Prague’s Post-Apocalyptic “Shipwreck Tower”: Genius or Nonsense?

Should David Černý’s bizarre proposal be given a second thought in contemporary architectural discourse?

Paul Keskeys Paul Keskeys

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We’ve had neoclassicism.

We’ve had postmodernism.

How about post-apocalyptic mimesis?

Renderings have been revealed for a skyscraper with a difference in Prague, the Czech Republic. Designed by architecture firm Black N’ Arch — a studio that includes provocative Czech sculptor David Černý — the 443-foot-tall “Top Tower” features a full-scale shipwreck that appears to have crashed into an otherwise regular office block in the capital city’s Nové Butovice neighborhood.

Accompanying the renderings comes a video, produced by project developer Trigema, that illuminates the startling ‘inspiration’ for the tower — global warming, climate change, environmental crises … and the impending apocalypse. With global ocean levels rising to potentially catastrophic levels and impacting cities around the world, the designers aimed to create a shocking yet functional symbol that serves as a conspicuous reminder of our environmental plight. This comes in the form of a naval ‘ruin’ that forms an inhabitable extension to the adjacent skyscraper, as if it had been co-opted after the waters receded.

While the project looks like an extreme example of adaptive reuse, the structure would actually be new, with sustainable credentials to match. According to the designers, the tower would have a comprehensive rainwater collection system, and should achieve LEED Gold certification when (and if) it is completed.

shipwreck top tower prague david cerny

Many will argue that the shipwreck tower amounts to little more than a formal gimmick, akin to the abominations found in Janelle Zara’s old but ever-relevant analysis of Disaster Regionalism. However, in this case, there is no cringe-worthy comparison with a present-day scenario — Černý’s ruined ship is predictive rather than referential, pointing towards a future that is dependent on our actions or lack thereof.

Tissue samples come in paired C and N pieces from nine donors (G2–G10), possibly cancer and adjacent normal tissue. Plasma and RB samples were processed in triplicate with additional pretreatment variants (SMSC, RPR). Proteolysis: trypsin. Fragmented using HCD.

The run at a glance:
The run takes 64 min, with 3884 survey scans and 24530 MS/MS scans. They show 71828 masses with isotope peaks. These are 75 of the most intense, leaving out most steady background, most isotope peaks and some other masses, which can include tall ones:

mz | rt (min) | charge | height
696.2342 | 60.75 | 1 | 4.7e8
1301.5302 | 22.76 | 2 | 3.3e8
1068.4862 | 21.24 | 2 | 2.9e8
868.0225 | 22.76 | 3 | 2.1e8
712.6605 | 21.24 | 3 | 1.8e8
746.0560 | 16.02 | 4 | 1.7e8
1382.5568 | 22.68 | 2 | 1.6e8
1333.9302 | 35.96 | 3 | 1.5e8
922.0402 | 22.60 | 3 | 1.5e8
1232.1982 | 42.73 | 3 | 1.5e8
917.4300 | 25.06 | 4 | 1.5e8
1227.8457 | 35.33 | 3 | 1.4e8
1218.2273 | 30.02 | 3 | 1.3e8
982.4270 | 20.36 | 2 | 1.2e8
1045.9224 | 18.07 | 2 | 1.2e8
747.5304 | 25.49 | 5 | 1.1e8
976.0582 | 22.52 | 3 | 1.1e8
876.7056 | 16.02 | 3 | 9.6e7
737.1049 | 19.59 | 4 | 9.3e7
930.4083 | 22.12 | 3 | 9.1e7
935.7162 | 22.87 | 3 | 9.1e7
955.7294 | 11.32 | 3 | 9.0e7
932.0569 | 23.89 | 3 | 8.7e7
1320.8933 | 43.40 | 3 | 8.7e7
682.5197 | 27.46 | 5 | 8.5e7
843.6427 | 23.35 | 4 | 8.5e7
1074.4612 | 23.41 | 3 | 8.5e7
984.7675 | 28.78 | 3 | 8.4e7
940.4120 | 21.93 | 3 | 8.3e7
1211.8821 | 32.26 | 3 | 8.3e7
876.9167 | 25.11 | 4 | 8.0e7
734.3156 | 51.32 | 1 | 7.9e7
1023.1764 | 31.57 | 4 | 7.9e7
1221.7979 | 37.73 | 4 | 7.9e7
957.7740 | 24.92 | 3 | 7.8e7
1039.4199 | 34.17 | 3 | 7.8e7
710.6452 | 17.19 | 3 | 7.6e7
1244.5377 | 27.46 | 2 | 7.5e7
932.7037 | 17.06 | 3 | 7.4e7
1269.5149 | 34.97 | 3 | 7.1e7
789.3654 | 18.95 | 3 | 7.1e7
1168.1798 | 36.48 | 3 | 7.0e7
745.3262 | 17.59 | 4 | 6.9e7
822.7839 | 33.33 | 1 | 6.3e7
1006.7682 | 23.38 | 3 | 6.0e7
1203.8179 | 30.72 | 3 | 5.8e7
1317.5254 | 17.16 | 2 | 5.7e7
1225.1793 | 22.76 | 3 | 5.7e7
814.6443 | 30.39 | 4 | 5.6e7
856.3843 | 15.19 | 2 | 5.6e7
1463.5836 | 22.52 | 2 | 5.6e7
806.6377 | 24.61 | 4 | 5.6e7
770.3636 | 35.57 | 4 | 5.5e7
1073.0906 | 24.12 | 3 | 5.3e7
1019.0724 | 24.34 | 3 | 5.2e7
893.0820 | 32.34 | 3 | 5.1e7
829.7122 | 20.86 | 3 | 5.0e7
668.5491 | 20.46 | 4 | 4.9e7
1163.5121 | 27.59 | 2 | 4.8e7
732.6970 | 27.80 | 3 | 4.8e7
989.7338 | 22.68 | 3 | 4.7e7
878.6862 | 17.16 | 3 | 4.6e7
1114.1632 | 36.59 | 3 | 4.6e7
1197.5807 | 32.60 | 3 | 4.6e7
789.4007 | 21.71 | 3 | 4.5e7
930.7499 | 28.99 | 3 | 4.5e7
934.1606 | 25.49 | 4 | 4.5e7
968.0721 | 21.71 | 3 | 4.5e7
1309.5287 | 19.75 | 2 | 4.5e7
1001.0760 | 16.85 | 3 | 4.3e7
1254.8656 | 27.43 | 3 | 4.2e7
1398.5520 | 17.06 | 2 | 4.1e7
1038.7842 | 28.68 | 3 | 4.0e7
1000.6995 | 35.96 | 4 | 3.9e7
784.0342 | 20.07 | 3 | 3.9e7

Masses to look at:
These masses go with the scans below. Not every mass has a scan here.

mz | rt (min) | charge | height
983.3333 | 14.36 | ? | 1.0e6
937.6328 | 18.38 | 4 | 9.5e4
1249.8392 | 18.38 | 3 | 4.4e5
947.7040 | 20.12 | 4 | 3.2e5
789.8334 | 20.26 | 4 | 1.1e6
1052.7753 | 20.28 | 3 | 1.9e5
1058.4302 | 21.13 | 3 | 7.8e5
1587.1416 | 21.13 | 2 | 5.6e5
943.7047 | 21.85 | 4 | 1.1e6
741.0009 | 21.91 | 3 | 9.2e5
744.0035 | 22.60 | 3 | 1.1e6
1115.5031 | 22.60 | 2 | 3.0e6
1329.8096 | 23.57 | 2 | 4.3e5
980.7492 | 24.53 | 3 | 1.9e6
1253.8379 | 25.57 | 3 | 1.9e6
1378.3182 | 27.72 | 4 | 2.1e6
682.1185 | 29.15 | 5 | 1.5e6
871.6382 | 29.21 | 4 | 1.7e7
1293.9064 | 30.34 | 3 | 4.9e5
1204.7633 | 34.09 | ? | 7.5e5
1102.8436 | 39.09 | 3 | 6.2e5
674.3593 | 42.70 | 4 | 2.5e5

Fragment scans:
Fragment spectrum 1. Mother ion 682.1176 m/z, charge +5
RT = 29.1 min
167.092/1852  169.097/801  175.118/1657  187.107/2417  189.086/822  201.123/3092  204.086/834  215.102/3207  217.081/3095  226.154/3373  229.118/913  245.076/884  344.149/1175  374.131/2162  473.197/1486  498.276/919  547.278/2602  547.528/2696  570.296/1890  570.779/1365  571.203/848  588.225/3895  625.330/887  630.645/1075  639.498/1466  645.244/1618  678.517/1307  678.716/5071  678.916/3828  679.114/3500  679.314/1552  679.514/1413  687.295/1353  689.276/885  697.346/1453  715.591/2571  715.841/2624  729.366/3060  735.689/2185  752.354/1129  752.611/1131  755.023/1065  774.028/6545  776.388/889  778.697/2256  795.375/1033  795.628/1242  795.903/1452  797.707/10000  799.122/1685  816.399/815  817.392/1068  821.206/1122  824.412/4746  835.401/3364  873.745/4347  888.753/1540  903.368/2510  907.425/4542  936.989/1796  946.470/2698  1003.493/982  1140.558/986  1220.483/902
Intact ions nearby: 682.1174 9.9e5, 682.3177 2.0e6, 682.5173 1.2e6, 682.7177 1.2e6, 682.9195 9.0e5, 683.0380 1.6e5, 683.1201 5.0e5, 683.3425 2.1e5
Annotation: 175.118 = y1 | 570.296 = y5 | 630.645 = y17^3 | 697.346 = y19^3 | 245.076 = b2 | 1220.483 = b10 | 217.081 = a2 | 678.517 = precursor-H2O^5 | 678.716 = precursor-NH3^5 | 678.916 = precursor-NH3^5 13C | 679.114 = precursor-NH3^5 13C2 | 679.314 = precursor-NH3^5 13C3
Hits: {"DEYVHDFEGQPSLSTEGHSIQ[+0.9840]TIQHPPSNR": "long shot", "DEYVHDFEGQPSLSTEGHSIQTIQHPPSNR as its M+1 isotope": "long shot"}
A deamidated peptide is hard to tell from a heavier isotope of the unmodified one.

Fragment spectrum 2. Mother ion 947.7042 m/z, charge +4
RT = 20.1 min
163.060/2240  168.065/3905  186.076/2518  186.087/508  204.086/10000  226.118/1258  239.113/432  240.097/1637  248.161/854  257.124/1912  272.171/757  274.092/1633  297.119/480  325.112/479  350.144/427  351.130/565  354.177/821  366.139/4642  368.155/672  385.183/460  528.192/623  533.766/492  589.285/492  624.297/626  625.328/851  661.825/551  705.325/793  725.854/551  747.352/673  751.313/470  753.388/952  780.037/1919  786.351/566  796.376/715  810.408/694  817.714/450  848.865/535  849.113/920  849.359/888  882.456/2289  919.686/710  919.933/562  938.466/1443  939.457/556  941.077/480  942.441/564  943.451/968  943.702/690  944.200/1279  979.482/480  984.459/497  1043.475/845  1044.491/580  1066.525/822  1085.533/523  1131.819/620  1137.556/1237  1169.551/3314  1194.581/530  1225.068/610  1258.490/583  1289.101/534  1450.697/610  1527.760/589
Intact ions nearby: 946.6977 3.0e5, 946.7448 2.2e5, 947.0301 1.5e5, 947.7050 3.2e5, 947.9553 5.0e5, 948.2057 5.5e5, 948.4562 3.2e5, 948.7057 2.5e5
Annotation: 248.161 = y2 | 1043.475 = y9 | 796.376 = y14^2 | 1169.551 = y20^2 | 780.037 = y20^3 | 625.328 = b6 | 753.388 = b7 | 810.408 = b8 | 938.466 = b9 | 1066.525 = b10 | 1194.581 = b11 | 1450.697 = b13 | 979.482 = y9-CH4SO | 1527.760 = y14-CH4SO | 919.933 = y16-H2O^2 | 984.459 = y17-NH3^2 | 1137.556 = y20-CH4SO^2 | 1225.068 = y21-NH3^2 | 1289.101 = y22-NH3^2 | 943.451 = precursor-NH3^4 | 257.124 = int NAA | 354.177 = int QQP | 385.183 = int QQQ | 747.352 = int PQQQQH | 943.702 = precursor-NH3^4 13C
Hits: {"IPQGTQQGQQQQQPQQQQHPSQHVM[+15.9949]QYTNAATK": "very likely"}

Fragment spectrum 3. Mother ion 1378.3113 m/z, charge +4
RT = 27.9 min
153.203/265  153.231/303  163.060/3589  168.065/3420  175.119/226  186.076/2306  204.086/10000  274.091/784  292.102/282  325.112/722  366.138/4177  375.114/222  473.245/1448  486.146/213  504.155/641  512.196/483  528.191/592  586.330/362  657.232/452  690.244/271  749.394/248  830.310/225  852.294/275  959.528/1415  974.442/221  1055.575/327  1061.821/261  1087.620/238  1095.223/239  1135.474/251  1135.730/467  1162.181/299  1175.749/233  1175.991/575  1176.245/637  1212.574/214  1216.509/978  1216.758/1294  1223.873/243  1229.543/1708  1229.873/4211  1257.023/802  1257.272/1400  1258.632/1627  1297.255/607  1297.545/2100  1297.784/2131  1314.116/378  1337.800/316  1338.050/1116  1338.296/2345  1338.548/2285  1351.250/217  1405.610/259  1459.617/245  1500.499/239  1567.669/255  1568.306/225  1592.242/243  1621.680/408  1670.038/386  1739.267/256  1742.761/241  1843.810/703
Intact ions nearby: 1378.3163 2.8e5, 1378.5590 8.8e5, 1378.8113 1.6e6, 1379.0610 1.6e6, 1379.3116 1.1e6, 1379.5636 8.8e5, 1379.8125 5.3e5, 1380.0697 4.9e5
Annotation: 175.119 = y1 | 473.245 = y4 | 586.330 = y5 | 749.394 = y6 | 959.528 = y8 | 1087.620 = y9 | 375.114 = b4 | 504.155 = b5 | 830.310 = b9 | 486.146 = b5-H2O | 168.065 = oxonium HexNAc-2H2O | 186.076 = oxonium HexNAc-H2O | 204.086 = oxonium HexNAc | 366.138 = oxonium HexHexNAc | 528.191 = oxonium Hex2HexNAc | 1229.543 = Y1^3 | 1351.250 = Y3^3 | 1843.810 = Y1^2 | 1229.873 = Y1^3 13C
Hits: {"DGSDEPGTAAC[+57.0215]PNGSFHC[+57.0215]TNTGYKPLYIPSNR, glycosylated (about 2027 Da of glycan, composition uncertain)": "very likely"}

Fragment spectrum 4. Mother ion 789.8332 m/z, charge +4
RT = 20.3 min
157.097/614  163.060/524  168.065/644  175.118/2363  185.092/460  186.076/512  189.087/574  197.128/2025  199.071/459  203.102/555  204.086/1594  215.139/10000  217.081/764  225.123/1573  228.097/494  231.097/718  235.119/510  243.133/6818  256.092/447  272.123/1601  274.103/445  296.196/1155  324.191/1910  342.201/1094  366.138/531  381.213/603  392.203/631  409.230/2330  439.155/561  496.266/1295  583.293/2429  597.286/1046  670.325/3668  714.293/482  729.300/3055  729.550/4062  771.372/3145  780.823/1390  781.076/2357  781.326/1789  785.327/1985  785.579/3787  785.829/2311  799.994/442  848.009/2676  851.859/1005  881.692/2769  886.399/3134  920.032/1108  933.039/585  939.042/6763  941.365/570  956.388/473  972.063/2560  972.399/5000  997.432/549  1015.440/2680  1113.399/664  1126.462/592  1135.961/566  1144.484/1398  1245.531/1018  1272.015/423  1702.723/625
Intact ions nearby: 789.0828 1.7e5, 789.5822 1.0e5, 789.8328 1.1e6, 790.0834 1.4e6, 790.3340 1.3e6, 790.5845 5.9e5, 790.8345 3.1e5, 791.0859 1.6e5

A commenter on Archinect’s coverage of the proposal spoke to the potential upside to such a project: “This strain of near-future apocalypse is crazy interesting. This sort of narrative architecture blows past green virtue-signaling projects and represents our future for what it actually looks like. It’s bleak! We are heading towards collapse! Pretending that incremental increases of facade foliage will save the world? Even more LEED buildings? Nowhere as impactful as this.”

shipwreck top tower prague david cerny

These words give pause for thought; perhaps there is something to post-apocalyptic architecture after all? Well … perhaps indeed. The argument becomes problematic when you remember the fact that this ‘rusty ship’ is actually to be newly constructed, and merely designed to mimic an ancient wreck.

The picturesque qualities of the “Top Tower” project — the way greenery winds its way up the side of the skeletal structure, culminating in a sculptural public observation deck — bring to mind a curious architectural trend that spread across Europe in the 18th century. Back then, numerous architects were tasked with creating false ruins for aristocrats to impress their friends and irritate their enemies. These “ruin follies” were all the rage until war arrived on the continent, and real damage to cities meant people began to view the sham ruins for what they were — excessive and ultimately superficial structures they no longer had the luxury to enjoy.

shipwreck top tower prague david cerny

Robert Rochfort’s ruin folly, entitled “The Jealous Wall”; image via Frank Bach / Shuttershock

While the premise of Top Tower is more serious and grounded in reality than those overblown follies, its intellectual value is surely questionable. As with climate change itself, only in the future will we know the true impact of this provocative piece of architecture.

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